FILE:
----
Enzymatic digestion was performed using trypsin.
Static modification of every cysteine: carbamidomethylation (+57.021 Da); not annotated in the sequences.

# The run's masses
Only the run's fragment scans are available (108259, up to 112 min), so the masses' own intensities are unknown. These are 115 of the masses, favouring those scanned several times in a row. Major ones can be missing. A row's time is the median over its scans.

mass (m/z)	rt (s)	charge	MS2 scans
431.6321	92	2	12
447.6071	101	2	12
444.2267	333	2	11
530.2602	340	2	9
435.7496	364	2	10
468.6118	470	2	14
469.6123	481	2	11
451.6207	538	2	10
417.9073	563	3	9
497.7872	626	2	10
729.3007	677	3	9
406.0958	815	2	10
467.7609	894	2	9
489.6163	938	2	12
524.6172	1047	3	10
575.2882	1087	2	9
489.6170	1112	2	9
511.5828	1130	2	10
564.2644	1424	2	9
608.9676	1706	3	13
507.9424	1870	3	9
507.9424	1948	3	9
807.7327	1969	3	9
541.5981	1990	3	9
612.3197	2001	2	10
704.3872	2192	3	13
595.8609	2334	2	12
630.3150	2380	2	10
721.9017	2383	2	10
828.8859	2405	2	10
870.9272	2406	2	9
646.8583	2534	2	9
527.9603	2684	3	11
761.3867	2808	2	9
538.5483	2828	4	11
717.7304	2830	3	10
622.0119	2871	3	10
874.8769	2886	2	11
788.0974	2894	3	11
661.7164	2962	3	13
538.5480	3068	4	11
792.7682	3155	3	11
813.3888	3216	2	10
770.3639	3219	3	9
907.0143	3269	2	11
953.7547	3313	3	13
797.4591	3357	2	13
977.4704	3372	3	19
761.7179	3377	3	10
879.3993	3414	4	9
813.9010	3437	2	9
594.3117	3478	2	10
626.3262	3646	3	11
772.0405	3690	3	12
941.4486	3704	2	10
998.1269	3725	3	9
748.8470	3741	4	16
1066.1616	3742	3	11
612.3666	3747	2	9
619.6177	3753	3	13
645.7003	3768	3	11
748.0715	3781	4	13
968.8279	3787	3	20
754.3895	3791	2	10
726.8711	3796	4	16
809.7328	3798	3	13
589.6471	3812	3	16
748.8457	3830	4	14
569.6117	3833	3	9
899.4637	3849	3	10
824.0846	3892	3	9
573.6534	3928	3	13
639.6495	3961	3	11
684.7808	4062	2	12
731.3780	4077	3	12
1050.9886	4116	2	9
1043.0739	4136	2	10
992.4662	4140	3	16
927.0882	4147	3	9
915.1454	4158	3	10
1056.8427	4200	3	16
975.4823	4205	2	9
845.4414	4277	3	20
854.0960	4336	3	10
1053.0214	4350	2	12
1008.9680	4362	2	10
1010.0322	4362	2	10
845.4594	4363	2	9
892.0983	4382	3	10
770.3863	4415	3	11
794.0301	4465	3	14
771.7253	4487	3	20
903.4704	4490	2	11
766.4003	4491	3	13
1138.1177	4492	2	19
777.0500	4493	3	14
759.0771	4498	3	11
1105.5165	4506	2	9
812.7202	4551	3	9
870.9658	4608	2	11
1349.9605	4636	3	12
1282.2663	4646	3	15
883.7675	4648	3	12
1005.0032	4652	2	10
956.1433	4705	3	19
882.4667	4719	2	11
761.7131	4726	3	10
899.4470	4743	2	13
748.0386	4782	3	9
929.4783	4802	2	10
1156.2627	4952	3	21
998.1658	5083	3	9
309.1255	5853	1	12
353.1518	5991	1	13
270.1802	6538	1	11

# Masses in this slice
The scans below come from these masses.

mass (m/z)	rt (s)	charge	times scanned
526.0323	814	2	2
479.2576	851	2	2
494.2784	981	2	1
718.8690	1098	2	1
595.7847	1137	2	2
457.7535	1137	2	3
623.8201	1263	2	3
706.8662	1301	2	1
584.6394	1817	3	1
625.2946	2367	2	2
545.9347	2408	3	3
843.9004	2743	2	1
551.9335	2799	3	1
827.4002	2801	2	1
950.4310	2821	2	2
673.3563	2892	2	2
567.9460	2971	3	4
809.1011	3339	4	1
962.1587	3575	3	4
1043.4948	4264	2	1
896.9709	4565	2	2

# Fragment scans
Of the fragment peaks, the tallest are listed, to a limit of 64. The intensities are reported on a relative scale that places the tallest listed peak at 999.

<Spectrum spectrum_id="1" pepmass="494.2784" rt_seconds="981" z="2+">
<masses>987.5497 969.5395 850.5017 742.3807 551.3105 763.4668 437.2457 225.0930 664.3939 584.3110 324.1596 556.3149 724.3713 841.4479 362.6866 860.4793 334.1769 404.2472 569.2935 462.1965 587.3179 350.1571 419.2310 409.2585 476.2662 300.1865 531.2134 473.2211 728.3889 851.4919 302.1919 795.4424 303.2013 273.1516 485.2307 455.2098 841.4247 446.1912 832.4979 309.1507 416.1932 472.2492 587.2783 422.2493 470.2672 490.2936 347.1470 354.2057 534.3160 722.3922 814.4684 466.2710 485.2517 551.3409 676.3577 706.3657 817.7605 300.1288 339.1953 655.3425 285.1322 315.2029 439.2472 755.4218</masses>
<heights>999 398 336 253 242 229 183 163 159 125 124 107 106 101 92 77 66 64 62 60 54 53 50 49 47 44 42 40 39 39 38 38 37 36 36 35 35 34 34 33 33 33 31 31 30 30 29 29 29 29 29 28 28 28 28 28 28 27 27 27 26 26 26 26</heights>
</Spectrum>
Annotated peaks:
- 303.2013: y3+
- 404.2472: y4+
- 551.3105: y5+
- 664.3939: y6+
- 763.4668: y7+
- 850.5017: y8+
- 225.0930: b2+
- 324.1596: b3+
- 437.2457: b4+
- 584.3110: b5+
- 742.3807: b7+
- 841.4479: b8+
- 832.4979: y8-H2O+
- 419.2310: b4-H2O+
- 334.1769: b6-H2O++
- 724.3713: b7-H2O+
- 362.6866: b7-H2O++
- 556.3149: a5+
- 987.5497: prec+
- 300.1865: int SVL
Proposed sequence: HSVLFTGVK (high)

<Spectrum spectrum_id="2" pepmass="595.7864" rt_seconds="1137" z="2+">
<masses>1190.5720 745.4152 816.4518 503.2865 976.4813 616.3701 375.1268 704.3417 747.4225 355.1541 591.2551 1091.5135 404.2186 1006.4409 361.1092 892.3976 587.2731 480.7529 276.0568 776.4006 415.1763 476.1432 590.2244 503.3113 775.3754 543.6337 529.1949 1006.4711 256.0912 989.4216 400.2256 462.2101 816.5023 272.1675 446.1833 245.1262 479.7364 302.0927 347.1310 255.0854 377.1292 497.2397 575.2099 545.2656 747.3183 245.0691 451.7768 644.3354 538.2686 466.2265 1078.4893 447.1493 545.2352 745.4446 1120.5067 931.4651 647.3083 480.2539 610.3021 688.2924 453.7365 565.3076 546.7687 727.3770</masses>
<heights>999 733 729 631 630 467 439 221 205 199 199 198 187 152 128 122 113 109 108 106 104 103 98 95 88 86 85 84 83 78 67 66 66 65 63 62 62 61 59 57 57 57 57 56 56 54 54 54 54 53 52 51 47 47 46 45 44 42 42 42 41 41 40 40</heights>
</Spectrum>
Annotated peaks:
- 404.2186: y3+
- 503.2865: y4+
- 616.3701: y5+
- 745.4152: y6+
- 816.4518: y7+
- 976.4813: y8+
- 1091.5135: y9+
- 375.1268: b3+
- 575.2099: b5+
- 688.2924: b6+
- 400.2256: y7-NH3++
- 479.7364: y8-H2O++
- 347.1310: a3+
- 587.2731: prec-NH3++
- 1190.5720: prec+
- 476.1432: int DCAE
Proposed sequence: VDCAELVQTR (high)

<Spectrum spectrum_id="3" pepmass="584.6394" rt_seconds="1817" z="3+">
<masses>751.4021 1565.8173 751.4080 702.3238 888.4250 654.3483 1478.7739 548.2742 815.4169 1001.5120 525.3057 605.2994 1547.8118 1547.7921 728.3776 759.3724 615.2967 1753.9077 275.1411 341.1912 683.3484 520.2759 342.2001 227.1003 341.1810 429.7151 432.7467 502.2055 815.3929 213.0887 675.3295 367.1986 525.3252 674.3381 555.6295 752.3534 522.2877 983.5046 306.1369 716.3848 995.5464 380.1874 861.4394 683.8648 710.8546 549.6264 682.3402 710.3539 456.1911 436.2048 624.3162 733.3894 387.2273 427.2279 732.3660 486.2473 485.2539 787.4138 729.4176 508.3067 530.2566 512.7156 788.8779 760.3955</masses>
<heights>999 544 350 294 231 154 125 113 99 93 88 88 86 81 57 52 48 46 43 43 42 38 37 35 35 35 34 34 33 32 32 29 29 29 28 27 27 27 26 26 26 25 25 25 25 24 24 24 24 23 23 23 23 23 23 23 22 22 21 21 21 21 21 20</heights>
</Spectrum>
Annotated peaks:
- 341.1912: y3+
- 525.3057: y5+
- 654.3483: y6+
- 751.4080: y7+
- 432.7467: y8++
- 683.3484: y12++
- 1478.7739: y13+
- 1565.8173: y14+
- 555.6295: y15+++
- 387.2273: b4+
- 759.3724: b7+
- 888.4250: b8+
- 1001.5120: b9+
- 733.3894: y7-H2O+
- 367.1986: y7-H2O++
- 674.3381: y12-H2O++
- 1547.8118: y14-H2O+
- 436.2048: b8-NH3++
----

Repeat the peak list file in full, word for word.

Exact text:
Enzymatic digestion was performed using trypsin.
Static modification of every cysteine: carbamidomethylation (+57.021 Da); not annotated in the sequences.

# The run's masses
Only the run's fragment scans are available (108259, up to 112 min), so the masses' own intensities are unknown. These are 115 of the masses, favouring those scanned several times in a row. Major ones can be missing. A row's time is the median over its scans.

mass (m/z)	rt (s)	charge	MS2 scans
431.6321	92	2	12
447.6071	101	2	12
444.2267	333	2	11
530.2602	340	2	9
435.7496	364	2	10
468.6118	470	2	14
469.6123	481	2	11
451.6207	538	2	10
417.9073	563	3	9
497.7872	626	2	10
729.3007	677	3	9
406.0958	815	2	10
467.7609	894	2	9
489.6163	938	2	12
524.6172	1047	3	10
575.2882	1087	2	9
489.6170	1112	2	9
511.5828	1130	2	10
564.2644	1424	2	9
608.9676	1706	3	13
507.9424	1870	3	9
507.9424	1948	3	9
807.7327	1969	3	9
541.5981	1990	3	9
612.3197	2001	2	10
704.3872	2192	3	13
595.8609	2334	2	12
630.3150	2380	2	10
721.9017	2383	2	10
828.8859	2405	2	10
870.9272	2406	2	9
646.8583	2534	2	9
527.9603	2684	3	11
761.3867	2808	2	9
538.5483	2828	4	11
717.7304	2830	3	10
622.0119	2871	3	10
874.8769	2886	2	11
788.0974	2894	3	11
661.7164	2962	3	13
538.5480	3068	4	11
792.7682	3155	3	11
813.3888	3216	2	10
770.3639	3219	3	9
907.0143	3269	2	11
953.7547	3313	3	13
797.4591	3357	2	13
977.4704	3372	3	19
761.7179	3377	3	10
879.3993	3414	4	9
813.9010	3437	2	9
594.3117	3478	2	10
626.3262	3646	3	11
772.0405	3690	3	12
941.4486	3704	2	10
998.1269	3725	3	9
748.8470	3741	4	16
1066.1616	3742	3	11
612.3666	3747	2	9
619.6177	3753	3	13
645.7003	3768	3	11
748.0715	3781	4	13
968.8279	3787	3	20
754.3895	3791	2	10
726.8711	3796	4	16
809.7328	3798	3	13
589.6471	3812	3	16
748.8457	3830	4	14
569.6117	3833	3	9
899.4637	3849	3	10
824.0846	3892	3	9
573.6534	3928	3	13
639.6495	3961	3	11
684.7808	4062	2	12
731.3780	4077	3	12
1050.9886	4116	2	9
1043.0739	4136	2	10
992.4662	4140	3	16
927.0882	4147	3	9
915.1454	4158	3	10
1056.8427	4200	3	16
975.4823	4205	2	9
845.4414	4277	3	20
854.0960	4336	3	10
1053.0214	4350	2	12
1008.9680	4362	2	10
1010.0322	4362	2	10
845.4594	4363	2	9
892.0983	4382	3	10
770.3863	4415	3	11
794.0301	4465	3	14
771.7253	4487	3	20
903.4704	4490	2	11
766.4003	4491	3	13
1138.1177	4492	2	19
777.0500	4493	3	14
759.0771	4498	3	11
1105.5165	4506	2	9
812.7202	4551	3	9
870.9658	4608	2	11
1349.9605	4636	3	12
1282.2663	4646	3	15
883.7675	4648	3	12
1005.0032	4652	2	10
956.1433	4705	3	19
882.4667	4719	2	11
761.7131	4726	3	10
899.4470	4743	2	13
748.0386	4782	3	9
929.4783	4802	2	10
1156.2627	4952	3	21
998.1658	5083	3	9
309.1255	5853	1	12
353.1518	5991	1	13
270.1802	6538	1	11

# Masses in this slice
The scans below come from these masses.

mass (m/z)	rt (s)	charge	times scanned
526.0323	814	2	2
479.2576	851	2	2
494.2784	981	2	1
718.8690	1098	2	1
595.7847	1137	2	2
457.7535	1137	2	3
623.8201	1263	2	3
706.8662	1301	2	1
584.6394	1817	3	1
625.2946	2367	2	2
545.9347	2408	3	3
843.9004	2743	2	1
551.9335	2799	3	1
827.4002	2801	2	1
950.4310	2821	2	2
673.3563	2892	2	2
567.9460	2971	3	4
809.1011	3339	4	1
962.1587	3575	3	4
1043.4948	4264	2	1
896.9709	4565	2	2

# Fragment scans
Of the fragment peaks, the tallest are listed, to a limit of 64. The intensities are reported on a relative scale that places the tallest listed peak at 999.

<Spectrum spectrum_id="1" pepmass="494.2784" rt_seconds="981" z="2+">
<masses>987.5497 969.5395 850.5017 742.3807 551.3105 763.4668 437.2457 225.0930 664.3939 584.3110 324.1596 556.3149 724.3713 841.4479 362.6866 860.4793 334.1769 404.2472 569.2935 462.1965 587.3179 350.1571 419.2310 409.2585 476.2662 300.1865 531.2134 473.2211 728.3889 851.4919 302.1919 795.4424 303.2013 273.1516 485.2307 455.2098 841.4247 446.1912 832.4979 309.1507 416.1932 472.2492 587.2783 422.2493 470.2672 490.2936 347.1470 354.2057 534.3160 722.3922 814.4684 466.2710 485.2517 551.3409 676.3577 706.3657 817.7605 300.1288 339.1953 655.3425 285.1322 315.2029 439.2472 755.4218</masses>
<heights>999 398 336 253 242 229 183 163 159 125 124 107 106 101 92 77 66 64 62 60 54 53 50 49 47 44 42 40 39 39 38 38 37 36 36 35 35 34 34 33 33 33 31 31 30 30 29 29 29 29 29 28 28 28 28 28 28 27 27 27 26 26 26 26</heights>
</Spectrum>
Annotated peaks:
- 303.2013: y3+
- 404.2472: y4+
- 551.3105: y5+
- 664.3939: y6+
- 763.4668: y7+
- 850.5017: y8+
- 225.0930: b2+
- 324.1596: b3+
- 437.2457: b4+
- 584.3110: b5+
- 742.3807: b7+
- 841.4479: b8+
- 832.4979: y8-H2O+
- 419.2310: b4-H2O+
- 334.1769: b6-H2O++
- 724.3713: b7-H2O+
- 362.6866: b7-H2O++
- 556.3149: a5+
- 987.5497: prec+
- 300.1865: int SVL
Proposed sequence: HSVLFTGVK (high)

<Spectrum spectrum_id="2" pepmass="595.7864" rt_seconds="1137" z="2+">
<masses>1190.5720 745.4152 816.4518 503.2865 976.4813 616.3701 375.1268 704.3417 747.4225 355.1541 591.2551 1091.5135 404.2186 1006.4409 361.1092 892.3976 587.2731 480.7529 276.0568 776.4006 415.1763 476.1432 590.2244 503.3113 775.3754 543.6337 529.1949 1006.4711 256.0912 989.4216 400.2256 462.2101 816.5023 272.1675 446.1833 245.1262 479.7364 302.0927 347.1310 255.0854 377.1292 497.2397 575.2099 545.2656 747.3183 245.0691 451.7768 644.3354 538.2686 466.2265 1078.4893 447.1493 545.2352 745.4446 1120.5067 931.4651 647.3083 480.2539 610.3021 688.2924 453.7365 565.3076 546.7687 727.3770</masses>
<heights>999 733 729 631 630 467 439 221 205 199 199 198 187 152 128 122 113 109 108 106 104 103 98 95 88 86 85 84 83 78 67 66 66 65 63 62 62 61 59 57 57 57 57 56 56 54 54 54 54 53 52 51 47 47 46 45 44 42 42 42 41 41 40 40</heights>
</Spectrum>
Annotated peaks:
- 404.2186: y3+
- 503.2865: y4+
- 616.3701: y5+
- 745.4152: y6+
- 816.4518: y7+
- 976.4813: y8+
- 1091.5135: y9+
- 375.1268: b3+
- 575.2099: b5+
- 688.2924: b6+
- 400.2256: y7-NH3++
- 479.7364: y8-H2O++
- 347.1310: a3+
- 587.2731: prec-NH3++
- 1190.5720: prec+
- 476.1432: int DCAE
Proposed sequence: VDCAELVQTR (high)

<Spectrum spectrum_id="3" pepmass="584.6394" rt_seconds="1817" z="3+">
<masses>751.4021 1565.8173 751.4080 702.3238 888.4250 654.3483 1478.7739 548.2742 815.4169 1001.5120 525.3057 605.2994 1547.8118 1547.7921 728.3776 759.3724 615.2967 1753.9077 275.1411 341.1912 683.3484 520.2759 342.2001 227.1003 341.1810 429.7151 432.7467 502.2055 815.3929 213.0887 675.3295 367.1986 525.3252 674.3381 555.6295 752.3534 522.2877 983.5046 306.1369 716.3848 995.5464 380.1874 861.4394 683.8648 710.8546 549.6264 682.3402 710.3539 456.1911 436.2048 624.3162 733.3894 387.2273 427.2279 732.3660 486.2473 485.2539 787.4138 729.4176 508.3067 530.2566 512.7156 788.8779 760.3955</masses>
<heights>999 544 350 294 231 154 125 113 99 93 88 88 86 81 57 52 48 46 43 43 42 38 37 35 35 35 34 34 33 32 32 29 29 29 28 27 27 27 26 26 26 25 25 25 25 24 24 24 24 23 23 23 23 23 23 23 22 22 21 21 21 21 21 20</heights>
</Spectrum>
Annotated peaks:
- 341.1912: y3+
- 525.3057: y5+
- 654.3483: y6+
- 751.4080: y7+
- 432.7467: y8++
- 683.3484: y12++
- 1478.7739: y13+
- 1565.8173: y14+
- 555.6295: y15+++
- 387.2273: b4+
- 759.3724: b7+
- 888.4250: b8+
- 1001.5120: b9+
- 733.3894: y7-H2O+
- 367.1986: y7-H2O++
- 674.3381: y12-H2O++
- 1547.8118: y14-H2O+
- 436.2048: b8-NH3++